BOB CARR has sparked a diplomatic crisis in his first days as Minister for Foreign Affairs after Papua New Guinea dressed down Australia's top envoy in the country over his threat of sanctions.
The Gillard government was scrambling yesterday to contain the fallout after its star recruit warned any delay to midyear elections in PNG would leave Australia ''no alternative but to organise the world to condemn and isolate Papua New Guinea''.
The comments were met with dismay in Port Moresby. The PNG Foreign Minister, Ano Pala, took the rare and serious step of calling in the acting Australian high commissioner, Margaret Adamson, to complain about the threat.
Senator Carr made the comments in a Wednesday night interview with long-time friend and former Labor numbers man Graham Richardson.
He warned any delay to the elections after months of political turmoil would be a ''shocking model'' in the Pacific.
''We'd be in a position of having to consider sanctions. So I take this opportunity to urge the government to see that those elections take place, keeping Papua New Guinea in the cycle of five-yearly elections,'' he said.
The PNG high commissioner to Australia, Charles Lepani, yesterday told the Herald the tone of Senator Carr's comments had caught him by surprise.
''When you talk about sanctions, it is a serious international weapon,'' he said.
The opposition foreign affairs spokeswoman, Julie Bishop, condemned Senator Carr for ''jeopardising'' one of Australia's key relationships by ''grandstanding in the media''.
Mr Lepani said while he believed Senator Carr was speaking hypothetically, the comments unfairly likened PNG to Fiji, which is subject to Australian and international sanctions following a 2006 coup.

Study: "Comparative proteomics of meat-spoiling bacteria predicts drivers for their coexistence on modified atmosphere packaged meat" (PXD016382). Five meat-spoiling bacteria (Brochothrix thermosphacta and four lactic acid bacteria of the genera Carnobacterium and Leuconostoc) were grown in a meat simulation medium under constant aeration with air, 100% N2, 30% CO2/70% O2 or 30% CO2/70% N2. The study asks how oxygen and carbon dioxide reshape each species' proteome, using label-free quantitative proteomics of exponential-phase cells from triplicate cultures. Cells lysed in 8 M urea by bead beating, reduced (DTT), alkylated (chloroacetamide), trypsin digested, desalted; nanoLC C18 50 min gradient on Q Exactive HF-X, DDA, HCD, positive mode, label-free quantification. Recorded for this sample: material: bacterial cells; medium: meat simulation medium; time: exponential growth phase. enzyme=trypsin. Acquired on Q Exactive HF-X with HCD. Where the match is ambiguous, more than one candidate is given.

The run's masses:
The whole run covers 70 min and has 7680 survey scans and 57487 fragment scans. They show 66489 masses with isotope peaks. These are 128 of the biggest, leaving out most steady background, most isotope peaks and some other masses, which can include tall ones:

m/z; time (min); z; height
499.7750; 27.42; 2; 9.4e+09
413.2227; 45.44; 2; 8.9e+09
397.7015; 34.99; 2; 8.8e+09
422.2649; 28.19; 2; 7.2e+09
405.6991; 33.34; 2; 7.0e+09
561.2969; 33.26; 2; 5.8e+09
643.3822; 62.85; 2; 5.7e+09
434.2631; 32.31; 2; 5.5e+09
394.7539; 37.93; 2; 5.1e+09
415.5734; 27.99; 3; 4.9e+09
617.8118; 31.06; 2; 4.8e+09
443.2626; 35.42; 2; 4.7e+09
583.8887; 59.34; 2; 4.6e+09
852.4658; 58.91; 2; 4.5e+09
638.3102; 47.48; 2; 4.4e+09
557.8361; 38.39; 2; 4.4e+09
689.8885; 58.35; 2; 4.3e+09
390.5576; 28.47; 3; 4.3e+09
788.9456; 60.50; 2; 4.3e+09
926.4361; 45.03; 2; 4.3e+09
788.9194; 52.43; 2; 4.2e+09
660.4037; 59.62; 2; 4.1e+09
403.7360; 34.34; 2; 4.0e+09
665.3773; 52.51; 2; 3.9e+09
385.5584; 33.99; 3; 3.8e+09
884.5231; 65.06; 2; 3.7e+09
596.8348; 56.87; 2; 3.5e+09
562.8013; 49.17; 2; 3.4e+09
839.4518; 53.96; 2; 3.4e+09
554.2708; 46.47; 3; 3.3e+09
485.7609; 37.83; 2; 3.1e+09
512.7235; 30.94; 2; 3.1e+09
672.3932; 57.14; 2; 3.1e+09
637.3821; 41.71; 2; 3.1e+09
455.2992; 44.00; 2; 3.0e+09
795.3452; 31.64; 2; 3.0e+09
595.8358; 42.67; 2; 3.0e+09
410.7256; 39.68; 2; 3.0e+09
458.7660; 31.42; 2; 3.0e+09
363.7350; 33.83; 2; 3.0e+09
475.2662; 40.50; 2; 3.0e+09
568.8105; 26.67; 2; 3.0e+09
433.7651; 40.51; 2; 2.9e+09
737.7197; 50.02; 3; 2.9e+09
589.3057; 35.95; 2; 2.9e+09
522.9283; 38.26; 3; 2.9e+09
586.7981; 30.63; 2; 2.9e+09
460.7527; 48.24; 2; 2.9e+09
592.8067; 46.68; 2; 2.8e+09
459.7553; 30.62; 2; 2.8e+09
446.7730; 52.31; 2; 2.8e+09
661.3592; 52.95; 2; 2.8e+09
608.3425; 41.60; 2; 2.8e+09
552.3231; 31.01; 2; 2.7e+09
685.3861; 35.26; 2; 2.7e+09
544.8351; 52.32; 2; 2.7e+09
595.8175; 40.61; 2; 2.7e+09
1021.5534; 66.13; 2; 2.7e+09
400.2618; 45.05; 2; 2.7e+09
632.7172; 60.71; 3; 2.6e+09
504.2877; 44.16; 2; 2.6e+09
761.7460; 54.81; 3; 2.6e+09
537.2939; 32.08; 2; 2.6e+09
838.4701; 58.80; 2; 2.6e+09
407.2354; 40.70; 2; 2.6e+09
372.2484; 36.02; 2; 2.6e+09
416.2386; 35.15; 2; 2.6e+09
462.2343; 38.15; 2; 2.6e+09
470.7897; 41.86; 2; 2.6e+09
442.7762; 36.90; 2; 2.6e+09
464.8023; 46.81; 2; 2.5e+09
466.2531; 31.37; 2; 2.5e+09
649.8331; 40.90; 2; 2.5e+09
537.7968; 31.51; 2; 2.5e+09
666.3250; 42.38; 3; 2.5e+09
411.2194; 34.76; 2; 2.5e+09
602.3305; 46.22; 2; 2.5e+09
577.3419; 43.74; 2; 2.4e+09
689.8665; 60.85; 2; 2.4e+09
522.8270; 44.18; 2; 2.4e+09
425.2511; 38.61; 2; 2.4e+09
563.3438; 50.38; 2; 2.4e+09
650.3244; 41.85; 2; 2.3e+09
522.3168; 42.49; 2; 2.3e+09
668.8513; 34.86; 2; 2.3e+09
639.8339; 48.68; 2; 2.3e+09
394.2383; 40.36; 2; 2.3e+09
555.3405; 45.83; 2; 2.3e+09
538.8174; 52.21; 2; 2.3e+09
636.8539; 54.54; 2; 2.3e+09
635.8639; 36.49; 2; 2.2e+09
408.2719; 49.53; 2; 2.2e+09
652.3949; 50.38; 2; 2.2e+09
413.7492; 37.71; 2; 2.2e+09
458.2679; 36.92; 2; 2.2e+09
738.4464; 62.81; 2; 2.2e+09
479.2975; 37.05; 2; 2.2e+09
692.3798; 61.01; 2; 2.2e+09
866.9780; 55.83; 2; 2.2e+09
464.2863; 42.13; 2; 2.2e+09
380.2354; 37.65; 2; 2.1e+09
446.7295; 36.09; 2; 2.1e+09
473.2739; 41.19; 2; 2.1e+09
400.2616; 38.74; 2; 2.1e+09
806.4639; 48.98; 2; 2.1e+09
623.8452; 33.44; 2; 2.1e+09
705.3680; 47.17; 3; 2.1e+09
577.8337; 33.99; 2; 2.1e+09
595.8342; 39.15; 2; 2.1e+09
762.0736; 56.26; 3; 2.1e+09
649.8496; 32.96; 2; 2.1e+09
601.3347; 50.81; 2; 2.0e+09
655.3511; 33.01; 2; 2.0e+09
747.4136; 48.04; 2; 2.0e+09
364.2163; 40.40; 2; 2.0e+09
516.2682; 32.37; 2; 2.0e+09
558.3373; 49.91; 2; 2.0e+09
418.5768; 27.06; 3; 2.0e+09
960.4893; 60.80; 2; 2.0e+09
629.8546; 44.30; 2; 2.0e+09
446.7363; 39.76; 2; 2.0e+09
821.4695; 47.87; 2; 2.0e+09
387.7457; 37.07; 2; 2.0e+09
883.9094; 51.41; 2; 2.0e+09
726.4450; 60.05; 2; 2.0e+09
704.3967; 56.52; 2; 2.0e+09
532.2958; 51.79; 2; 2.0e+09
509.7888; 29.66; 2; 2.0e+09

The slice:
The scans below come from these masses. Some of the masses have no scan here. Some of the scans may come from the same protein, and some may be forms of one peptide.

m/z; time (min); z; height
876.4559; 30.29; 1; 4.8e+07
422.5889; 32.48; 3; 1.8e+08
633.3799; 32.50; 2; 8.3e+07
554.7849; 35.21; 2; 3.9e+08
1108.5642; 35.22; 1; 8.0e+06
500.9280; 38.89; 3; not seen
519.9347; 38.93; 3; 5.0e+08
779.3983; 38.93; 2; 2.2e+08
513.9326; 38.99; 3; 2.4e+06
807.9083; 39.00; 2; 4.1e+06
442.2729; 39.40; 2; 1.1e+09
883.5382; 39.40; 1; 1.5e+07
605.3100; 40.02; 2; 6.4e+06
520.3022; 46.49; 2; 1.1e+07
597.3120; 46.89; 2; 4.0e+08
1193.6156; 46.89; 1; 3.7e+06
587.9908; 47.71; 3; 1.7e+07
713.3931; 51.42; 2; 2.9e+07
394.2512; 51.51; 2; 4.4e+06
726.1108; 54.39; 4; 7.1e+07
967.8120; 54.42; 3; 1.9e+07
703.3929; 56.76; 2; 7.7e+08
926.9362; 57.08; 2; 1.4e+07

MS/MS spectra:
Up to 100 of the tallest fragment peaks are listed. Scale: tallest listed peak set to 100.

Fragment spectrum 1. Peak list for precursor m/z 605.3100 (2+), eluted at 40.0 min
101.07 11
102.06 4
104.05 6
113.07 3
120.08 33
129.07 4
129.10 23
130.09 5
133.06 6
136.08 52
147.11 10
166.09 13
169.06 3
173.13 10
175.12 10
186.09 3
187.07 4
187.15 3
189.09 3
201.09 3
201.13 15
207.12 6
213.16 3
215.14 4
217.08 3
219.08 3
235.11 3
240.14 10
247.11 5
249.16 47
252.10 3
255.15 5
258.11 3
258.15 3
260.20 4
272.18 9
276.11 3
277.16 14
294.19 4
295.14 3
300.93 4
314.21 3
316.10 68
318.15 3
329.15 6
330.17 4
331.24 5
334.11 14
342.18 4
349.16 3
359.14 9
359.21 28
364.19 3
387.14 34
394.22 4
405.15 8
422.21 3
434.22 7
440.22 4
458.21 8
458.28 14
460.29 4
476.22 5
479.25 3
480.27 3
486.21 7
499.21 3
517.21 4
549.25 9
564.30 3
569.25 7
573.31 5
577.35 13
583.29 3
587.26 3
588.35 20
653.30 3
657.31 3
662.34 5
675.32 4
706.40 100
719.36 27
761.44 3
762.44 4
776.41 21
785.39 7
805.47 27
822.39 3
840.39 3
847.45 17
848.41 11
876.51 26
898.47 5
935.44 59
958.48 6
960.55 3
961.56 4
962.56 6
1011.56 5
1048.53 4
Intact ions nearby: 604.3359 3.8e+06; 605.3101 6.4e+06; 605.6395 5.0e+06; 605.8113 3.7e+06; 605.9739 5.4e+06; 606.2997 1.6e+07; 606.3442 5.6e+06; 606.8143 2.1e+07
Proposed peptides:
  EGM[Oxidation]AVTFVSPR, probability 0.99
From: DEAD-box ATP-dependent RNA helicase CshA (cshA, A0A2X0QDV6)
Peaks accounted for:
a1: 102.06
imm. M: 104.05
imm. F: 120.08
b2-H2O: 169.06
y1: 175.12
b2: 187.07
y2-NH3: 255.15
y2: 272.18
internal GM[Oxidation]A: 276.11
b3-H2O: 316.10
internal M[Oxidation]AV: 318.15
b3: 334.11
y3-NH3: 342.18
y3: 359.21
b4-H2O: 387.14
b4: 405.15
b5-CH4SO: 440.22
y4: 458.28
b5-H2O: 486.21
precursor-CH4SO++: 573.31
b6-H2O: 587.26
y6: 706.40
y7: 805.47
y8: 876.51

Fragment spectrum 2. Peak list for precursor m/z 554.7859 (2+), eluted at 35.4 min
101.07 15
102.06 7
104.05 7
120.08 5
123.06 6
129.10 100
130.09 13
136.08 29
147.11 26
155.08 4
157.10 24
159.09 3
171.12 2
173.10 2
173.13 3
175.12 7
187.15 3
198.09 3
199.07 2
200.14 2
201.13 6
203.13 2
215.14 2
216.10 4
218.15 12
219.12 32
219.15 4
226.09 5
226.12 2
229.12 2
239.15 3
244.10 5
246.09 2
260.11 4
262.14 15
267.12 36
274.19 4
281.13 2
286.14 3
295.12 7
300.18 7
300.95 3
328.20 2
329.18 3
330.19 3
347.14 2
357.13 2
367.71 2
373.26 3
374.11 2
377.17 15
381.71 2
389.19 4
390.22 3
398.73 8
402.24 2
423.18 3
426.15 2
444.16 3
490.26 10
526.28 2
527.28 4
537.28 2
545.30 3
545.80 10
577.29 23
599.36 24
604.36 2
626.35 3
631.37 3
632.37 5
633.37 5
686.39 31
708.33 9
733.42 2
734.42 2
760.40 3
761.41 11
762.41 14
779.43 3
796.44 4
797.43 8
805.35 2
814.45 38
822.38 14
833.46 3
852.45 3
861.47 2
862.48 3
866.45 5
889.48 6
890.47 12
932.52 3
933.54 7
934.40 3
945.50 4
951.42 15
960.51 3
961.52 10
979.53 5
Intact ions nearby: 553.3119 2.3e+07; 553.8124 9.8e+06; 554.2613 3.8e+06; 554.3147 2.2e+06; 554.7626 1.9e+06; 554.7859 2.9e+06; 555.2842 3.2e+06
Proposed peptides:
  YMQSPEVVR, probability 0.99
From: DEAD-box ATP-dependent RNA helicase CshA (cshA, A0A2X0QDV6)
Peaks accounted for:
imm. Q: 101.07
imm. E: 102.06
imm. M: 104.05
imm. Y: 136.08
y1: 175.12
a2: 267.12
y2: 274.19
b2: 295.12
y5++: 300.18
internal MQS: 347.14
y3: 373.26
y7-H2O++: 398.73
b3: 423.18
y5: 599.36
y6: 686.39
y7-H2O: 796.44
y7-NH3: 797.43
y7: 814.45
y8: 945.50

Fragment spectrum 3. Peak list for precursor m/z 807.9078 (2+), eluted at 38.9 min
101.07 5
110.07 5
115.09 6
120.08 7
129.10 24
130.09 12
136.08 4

He said the breakdown in ties had not reached the depths of the last years of the Howard government and the so-called Moti affair - when ministers were banned from visits to Australia after then wanted fugitive Julian Moti escaped to the Solomon Islands on board a PNG military plane.
Mr Lepani spent the morning seeking clarification of Senator Carr's comments from the Foreign Affairs Department and the parliamentary secretary for foreign affairs, Richard Marles.
Mr Lepani said Mr Marles was in Port Moresby last week as part of a large delegation of Australia officials and business investors, and been assured by the PNG Prime Minister, Peter O'Neill, the elections would go ahead.
''It is in fact what Papua New Guineans want, because of the impasse - the sooner it comes, the better for the country's internal political situation,'' he said.
The PNG Deputy Prime Minister, Belden Namah, has said in recent weeks the poll should be pushed back for a year.
But Mr O'Neill has repeatedly said the elections will go ahead and Australia recently struck a deal to provide assistance.
Pacific expert Jenny Heyward-Jones said it was not a good start for Senator Carr. ''I think we were looking forward to a new foreign minister who would bring a fresh perspective to the relationship [with PNG] and gee it along a bit,'' she said.
''Coming out with this strong and unnecessary statement … was a little misguided. He will have to do a lot more work to build that personal relationship which is so important with Papua New Guinea.''
Senator Carr tried to call Mr Pala yesterday morning to explain the comments but he was in a cabinet meeting. A spokeswoman for Senator Carr said last night the two men had spoken later in the day.